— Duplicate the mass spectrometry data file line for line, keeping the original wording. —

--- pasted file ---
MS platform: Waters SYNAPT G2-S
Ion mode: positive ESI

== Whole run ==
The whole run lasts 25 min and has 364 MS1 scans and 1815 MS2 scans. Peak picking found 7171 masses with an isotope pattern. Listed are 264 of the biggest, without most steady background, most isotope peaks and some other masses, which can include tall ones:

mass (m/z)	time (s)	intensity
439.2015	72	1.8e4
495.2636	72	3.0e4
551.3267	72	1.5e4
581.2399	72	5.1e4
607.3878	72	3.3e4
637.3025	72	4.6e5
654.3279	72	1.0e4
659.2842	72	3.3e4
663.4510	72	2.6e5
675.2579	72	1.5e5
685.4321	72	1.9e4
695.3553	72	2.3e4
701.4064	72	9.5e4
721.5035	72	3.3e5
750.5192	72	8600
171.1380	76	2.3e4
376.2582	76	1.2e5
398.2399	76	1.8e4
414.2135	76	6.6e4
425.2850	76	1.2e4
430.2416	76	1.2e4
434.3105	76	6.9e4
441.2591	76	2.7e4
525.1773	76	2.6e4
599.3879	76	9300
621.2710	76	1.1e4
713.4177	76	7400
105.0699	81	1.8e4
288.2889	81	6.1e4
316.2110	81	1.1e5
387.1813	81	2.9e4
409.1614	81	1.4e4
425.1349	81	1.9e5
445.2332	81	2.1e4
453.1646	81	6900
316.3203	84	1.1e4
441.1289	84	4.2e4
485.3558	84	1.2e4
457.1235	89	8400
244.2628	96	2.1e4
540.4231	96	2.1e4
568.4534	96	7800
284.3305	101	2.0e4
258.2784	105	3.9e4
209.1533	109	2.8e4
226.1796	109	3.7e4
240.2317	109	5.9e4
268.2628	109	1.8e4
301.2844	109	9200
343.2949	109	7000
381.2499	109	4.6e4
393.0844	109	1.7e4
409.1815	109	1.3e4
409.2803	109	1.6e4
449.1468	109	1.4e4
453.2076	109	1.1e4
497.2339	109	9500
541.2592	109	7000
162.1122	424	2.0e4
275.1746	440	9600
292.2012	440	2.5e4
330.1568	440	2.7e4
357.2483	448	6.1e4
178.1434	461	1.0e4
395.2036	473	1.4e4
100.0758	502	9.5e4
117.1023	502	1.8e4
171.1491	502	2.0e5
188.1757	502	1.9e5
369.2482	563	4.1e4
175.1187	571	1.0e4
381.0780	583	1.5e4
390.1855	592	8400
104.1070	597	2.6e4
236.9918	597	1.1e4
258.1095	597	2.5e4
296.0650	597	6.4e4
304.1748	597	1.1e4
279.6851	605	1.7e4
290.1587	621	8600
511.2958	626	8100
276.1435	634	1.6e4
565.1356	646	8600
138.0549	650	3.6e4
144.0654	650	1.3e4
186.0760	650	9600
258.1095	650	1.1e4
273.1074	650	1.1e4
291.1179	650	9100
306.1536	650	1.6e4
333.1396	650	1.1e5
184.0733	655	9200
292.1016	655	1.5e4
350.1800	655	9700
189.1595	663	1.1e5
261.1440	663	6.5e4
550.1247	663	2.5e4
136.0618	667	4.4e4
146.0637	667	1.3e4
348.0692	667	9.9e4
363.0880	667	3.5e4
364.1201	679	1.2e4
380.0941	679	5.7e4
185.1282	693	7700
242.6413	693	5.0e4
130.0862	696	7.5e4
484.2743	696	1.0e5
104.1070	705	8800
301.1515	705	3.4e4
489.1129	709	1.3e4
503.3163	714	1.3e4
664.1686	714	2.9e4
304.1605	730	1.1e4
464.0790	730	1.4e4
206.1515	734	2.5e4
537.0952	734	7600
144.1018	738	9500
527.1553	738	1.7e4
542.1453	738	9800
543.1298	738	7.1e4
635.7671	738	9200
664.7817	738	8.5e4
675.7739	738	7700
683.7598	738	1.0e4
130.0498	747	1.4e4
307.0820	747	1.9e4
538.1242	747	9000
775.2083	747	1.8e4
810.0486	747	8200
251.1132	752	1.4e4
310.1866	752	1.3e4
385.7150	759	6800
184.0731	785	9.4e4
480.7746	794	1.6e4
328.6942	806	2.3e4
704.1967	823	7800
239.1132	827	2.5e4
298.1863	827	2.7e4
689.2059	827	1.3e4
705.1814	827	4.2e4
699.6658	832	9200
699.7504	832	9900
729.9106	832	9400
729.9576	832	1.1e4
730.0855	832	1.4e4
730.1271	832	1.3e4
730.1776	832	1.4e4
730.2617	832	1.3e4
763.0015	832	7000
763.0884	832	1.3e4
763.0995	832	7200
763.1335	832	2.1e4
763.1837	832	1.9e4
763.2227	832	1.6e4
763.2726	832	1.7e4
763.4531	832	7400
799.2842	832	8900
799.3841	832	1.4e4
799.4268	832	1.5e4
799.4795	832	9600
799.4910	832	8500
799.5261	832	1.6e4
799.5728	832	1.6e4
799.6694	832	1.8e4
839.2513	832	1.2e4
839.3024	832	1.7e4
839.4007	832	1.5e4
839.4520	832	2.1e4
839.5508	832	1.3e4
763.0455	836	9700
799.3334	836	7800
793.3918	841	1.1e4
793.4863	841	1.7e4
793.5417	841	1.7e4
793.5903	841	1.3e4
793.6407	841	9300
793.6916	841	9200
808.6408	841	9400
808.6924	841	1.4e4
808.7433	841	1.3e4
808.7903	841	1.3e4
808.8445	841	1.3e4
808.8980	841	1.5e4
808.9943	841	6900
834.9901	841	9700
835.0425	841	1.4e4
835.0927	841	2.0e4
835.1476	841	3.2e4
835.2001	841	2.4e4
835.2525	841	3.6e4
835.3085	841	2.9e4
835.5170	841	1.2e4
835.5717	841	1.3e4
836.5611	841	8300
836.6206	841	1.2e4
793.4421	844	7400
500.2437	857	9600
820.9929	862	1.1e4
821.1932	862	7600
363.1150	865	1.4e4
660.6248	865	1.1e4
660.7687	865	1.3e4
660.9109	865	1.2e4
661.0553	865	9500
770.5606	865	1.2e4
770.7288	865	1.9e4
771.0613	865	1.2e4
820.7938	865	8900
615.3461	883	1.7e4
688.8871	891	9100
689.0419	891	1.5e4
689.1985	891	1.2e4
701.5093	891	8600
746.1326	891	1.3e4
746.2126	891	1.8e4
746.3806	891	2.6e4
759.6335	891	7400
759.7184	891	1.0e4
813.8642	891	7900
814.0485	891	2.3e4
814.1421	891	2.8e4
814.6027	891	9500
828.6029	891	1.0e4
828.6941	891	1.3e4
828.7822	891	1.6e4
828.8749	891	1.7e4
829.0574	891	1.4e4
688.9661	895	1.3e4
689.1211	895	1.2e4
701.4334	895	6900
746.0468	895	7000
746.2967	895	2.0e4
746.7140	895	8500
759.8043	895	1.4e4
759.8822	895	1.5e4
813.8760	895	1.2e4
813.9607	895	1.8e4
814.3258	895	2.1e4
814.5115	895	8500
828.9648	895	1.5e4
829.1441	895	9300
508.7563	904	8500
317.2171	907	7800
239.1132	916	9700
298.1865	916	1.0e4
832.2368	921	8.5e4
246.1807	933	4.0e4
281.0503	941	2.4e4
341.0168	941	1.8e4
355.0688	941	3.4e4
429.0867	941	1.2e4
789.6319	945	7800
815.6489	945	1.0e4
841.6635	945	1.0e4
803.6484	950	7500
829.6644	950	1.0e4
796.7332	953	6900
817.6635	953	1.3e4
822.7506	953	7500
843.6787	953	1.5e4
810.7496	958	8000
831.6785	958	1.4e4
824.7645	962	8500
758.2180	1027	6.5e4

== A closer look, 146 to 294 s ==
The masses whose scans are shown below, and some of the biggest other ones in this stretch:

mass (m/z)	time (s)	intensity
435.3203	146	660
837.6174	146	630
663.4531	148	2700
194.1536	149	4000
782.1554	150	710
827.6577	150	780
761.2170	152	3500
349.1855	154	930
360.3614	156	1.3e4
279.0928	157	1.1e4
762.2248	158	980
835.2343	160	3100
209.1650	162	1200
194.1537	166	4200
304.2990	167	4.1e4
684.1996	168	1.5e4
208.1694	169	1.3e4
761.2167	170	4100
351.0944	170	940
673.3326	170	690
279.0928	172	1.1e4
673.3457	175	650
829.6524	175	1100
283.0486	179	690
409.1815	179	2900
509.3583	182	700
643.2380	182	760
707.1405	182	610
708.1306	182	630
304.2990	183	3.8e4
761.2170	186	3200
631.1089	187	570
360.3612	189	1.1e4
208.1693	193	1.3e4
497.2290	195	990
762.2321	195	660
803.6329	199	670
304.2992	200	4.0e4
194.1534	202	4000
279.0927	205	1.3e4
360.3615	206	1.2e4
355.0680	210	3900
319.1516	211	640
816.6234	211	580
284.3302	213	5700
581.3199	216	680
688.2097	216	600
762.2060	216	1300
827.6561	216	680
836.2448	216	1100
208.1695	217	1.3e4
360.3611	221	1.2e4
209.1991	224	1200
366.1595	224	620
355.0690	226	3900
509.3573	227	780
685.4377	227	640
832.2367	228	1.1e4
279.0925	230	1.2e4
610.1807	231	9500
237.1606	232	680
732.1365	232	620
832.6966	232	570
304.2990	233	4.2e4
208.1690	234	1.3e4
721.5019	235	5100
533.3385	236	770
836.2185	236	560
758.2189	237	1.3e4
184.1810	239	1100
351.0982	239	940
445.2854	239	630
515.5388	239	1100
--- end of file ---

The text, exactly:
MS platform: Waters SYNAPT G2-S
Ion mode: positive ESI

== Whole run ==
The whole run lasts 25 min and has 364 MS1 scans and 1815 MS2 scans. Peak picking found 7171 masses with an isotope pattern. Listed are 264 of the biggest, without most steady background, most isotope peaks and some other masses, which can include tall ones:

mass (m/z)	time (s)	intensity
439.2015	72	1.8e4
495.2636	72	3.0e4
551.3267	72	1.5e4
581.2399	72	5.1e4
607.3878	72	3.3e4
637.3025	72	4.6e5
654.3279	72	1.0e4
659.2842	72	3.3e4
663.4510	72	2.6e5
675.2579	72	1.5e5
685.4321	72	1.9e4
695.3553	72	2.3e4
701.4064	72	9.5e4
721.5035	72	3.3e5
750.5192	72	8600
171.1380	76	2.3e4
376.2582	76	1.2e5
398.2399	76	1.8e4
414.2135	76	6.6e4
425.2850	76	1.2e4
430.2416	76	1.2e4
434.3105	76	6.9e4
441.2591	76	2.7e4
525.1773	76	2.6e4
599.3879	76	9300
621.2710	76	1.1e4
713.4177	76	7400
105.0699	81	1.8e4
288.2889	81	6.1e4
316.2110	81	1.1e5
387.1813	81	2.9e4
409.1614	81	1.4e4
425.1349	81	1.9e5
445.2332	81	2.1e4
453.1646	81	6900
316.3203	84	1.1e4
441.1289	84	4.2e4
485.3558	84	1.2e4
457.1235	89	8400
244.2628	96	2.1e4
540.4231	96	2.1e4
568.4534	96	7800
284.3305	101	2.0e4
258.2784	105	3.9e4
209.1533	109	2.8e4
226.1796	109	3.7e4
240.2317	109	5.9e4
268.2628	109	1.8e4
301.2844	109	9200
343.2949	109	7000
381.2499	109	4.6e4
393.0844	109	1.7e4
409.1815	109	1.3e4
409.2803	109	1.6e4
449.1468	109	1.4e4
453.2076	109	1.1e4
497.2339	109	9500
541.2592	109	7000
162.1122	424	2.0e4
275.1746	440	9600
292.2012	440	2.5e4
330.1568	440	2.7e4
357.2483	448	6.1e4
178.1434	461	1.0e4
395.2036	473	1.4e4
100.0758	502	9.5e4
117.1023	502	1.8e4
171.1491	502	2.0e5
188.1757	502	1.9e5
369.2482	563	4.1e4
175.1187	571	1.0e4
381.0780	583	1.5e4
390.1855	592	8400
104.1070	597	2.6e4
236.9918	597	1.1e4
258.1095	597	2.5e4
296.0650	597	6.4e4
304.1748	597	1.1e4
279.6851	605	1.7e4
290.1587	621	8600
511.2958	626	8100
276.1435	634	1.6e4
565.1356	646	8600
138.0549	650	3.6e4
144.0654	650	1.3e4
186.0760	650	9600
258.1095	650	1.1e4
273.1074	650	1.1e4
291.1179	650	9100
306.1536	650	1.6e4
333.1396	650	1.1e5
184.0733	655	9200
292.1016	655	1.5e4
350.1800	655	9700
189.1595	663	1.1e5
261.1440	663	6.5e4
550.1247	663	2.5e4
136.0618	667	4.4e4
146.0637	667	1.3e4
348.0692	667	9.9e4
363.0880	667	3.5e4
364.1201	679	1.2e4
380.0941	679	5.7e4
185.1282	693	7700
242.6413	693	5.0e4
130.0862	696	7.5e4
484.2743	696	1.0e5
104.1070	705	8800
301.1515	705	3.4e4
489.1129	709	1.3e4
503.3163	714	1.3e4
664.1686	714	2.9e4
304.1605	730	1.1e4
464.0790	730	1.4e4
206.1515	734	2.5e4
537.0952	734	7600
144.1018	738	9500
527.1553	738	1.7e4
542.1453	738	9800
543.1298	738	7.1e4
635.7671	738	9200
664.7817	738	8.5e4
675.7739	738	7700
683.7598	738	1.0e4
130.0498	747	1.4e4
307.0820	747	1.9e4
538.1242	747	9000
775.2083	747	1.8e4
810.0486	747	8200
251.1132	752	1.4e4
310.1866	752	1.3e4
385.7150	759	6800
184.0731	785	9.4e4
480.7746	794	1.6e4
328.6942	806	2.3e4
704.1967	823	7800
239.1132	827	2.5e4
298.1863	827	2.7e4
689.2059	827	1.3e4
705.1814	827	4.2e4
699.6658	832	9200
699.7504	832	9900
729.9106	832	9400
729.9576	832	1.1e4
730.0855	832	1.4e4
730.1271	832	1.3e4
730.1776	832	1.4e4
730.2617	832	1.3e4
763.0015	832	7000
763.0884	832	1.3e4
763.0995	832	7200
763.1335	832	2.1e4
763.1837	832	1.9e4
763.2227	832	1.6e4
763.2726	832	1.7e4
763.4531	832	7400
799.2842	832	8900
799.3841	832	1.4e4
799.4268	832	1.5e4
799.4795	832	9600
799.4910	832	8500
799.5261	832	1.6e4
799.5728	832	1.6e4
799.6694	832	1.8e4
839.2513	832	1.2e4
839.3024	832	1.7e4
839.4007	832	1.5e4
839.4520	832	2.1e4
839.5508	832	1.3e4
763.0455	836	9700
799.3334	836	7800
793.3918	841	1.1e4
793.4863	841	1.7e4
793.5417	841	1.7e4
793.5903	841	1.3e4
793.6407	841	9300
793.6916	841	9200
808.6408	841	9400
808.6924	841	1.4e4
808.7433	841	1.3e4
808.7903	841	1.3e4
808.8445	841	1.3e4
808.8980	841	1.5e4
808.9943	841	6900
834.9901	841	9700
835.0425	841	1.4e4
835.0927	841	2.0e4
835.1476	841	3.2e4
835.2001	841	2.4e4
835.2525	841	3.6e4
835.3085	841	2.9e4
835.5170	841	1.2e4
835.5717	841	1.3e4
836.5611	841	8300
836.6206	841	1.2e4
793.4421	844	7400
500.2437	857	9600
820.9929	862	1.1e4
821.1932	862	7600
363.1150	865	1.4e4
660.6248	865	1.1e4
660.7687	865	1.3e4
660.9109	865	1.2e4
661.0553	865	9500
770.5606	865	1.2e4
770.7288	865	1.9e4
771.0613	865	1.2e4
820.7938	865	8900
615.3461	883	1.7e4
688.8871	891	9100
689.0419	891	1.5e4
689.1985	891	1.2e4
701.5093	891	8600
746.1326	891	1.3e4
746.2126	891	1.8e4
746.3806	891	2.6e4
759.6335	891	7400
759.7184	891	1.0e4
813.8642	891	7900
814.0485	891	2.3e4
814.1421	891	2.8e4
814.6027	891	9500
828.6029	891	1.0e4
828.6941	891	1.3e4
828.7822	891	1.6e4
828.8749	891	1.7e4
829.0574	891	1.4e4
688.9661	895	1.3e4
689.1211	895	1.2e4
701.4334	895	6900
746.0468	895	7000
746.2967	895	2.0e4
746.7140	895	8500
759.8043	895	1.4e4
759.8822	895	1.5e4
813.8760	895	1.2e4
813.9607	895	1.8e4
814.3258	895	2.1e4
814.5115	895	8500
828.9648	895	1.5e4
829.1441	895	9300
508.7563	904	8500
317.2171	907	7800
239.1132	916	9700
298.1865	916	1.0e4
832.2368	921	8.5e4
246.1807	933	4.0e4
281.0503	941	2.4e4
341.0168	941	1.8e4
355.0688	941	3.4e4
429.0867	941	1.2e4
789.6319	945	7800
815.6489	945	1.0e4
841.6635	945	1.0e4
803.6484	950	7500
829.6644	950	1.0e4
796.7332	953	6900
817.6635	953	1.3e4
822.7506	953	7500
843.6787	953	1.5e4
810.7496	958	8000
831.6785	958	1.4e4
824.7645	962	8500
758.2180	1027	6.5e4

== A closer look, 146 to 294 s ==
The masses whose scans are shown below, and some of the biggest other ones in this stretch:

mass (m/z)	time (s)	intensity
435.3203	146	660
837.6174	146	630
663.4531	148	2700
194.1536	149	4000
782.1554	150	710
827.6577	150	780
761.2170	152	3500
349.1855	154	930
360.3614	156	1.3e4
279.0928	157	1.1e4
762.2248	158	980
835.2343	160	3100
209.1650	162	1200
194.1537	166	4200
304.2990	167	4.1e4
684.1996	168	1.5e4
208.1694	169	1.3e4
761.2167	170	4100
351.0944	170	940
673.3326	170	690
279.0928	172	1.1e4
673.3457	175	650
829.6524	175	1100
283.0486	179	690
409.1815	179	2900
509.3583	182	700
643.2380	182	760
707.1405	182	610
708.1306	182	630
304.2990	183	3.8e4
761.2170	186	3200
631.1089	187	570
360.3612	189	1.1e4
208.1693	193	1.3e4
497.2290	195	990
762.2321	195	660
803.6329	199	670
304.2992	200	4.0e4
194.1534	202	4000
279.0927	205	1.3e4
360.3615	206	1.2e4
355.0680	210	3900
319.1516	211	640
816.6234	211	580
284.3302	213	5700
581.3199	216	680
688.2097	216	600
762.2060	216	1300
827.6561	216	680
836.2448	216	1100
208.1695	217	1.3e4
360.3611	221	1.2e4
209.1991	224	1200
366.1595	224	620
355.0690	226	3900
509.3573	227	780
685.4377	227	640
832.2367	228	1.1e4
279.0925	230	1.2e4
610.1807	231	9500
237.1606	232	680
732.1365	232	620
832.6966	232	570
304.2990	233	4.2e4
208.1690	234	1.3e4
721.5019	235	5100
533.3385	236	770
836.2185	236	560
758.2189	237	1.3e4
184.1810	239	1100
351.0982	239	940
445.2854	239	630
515.5388	239	1100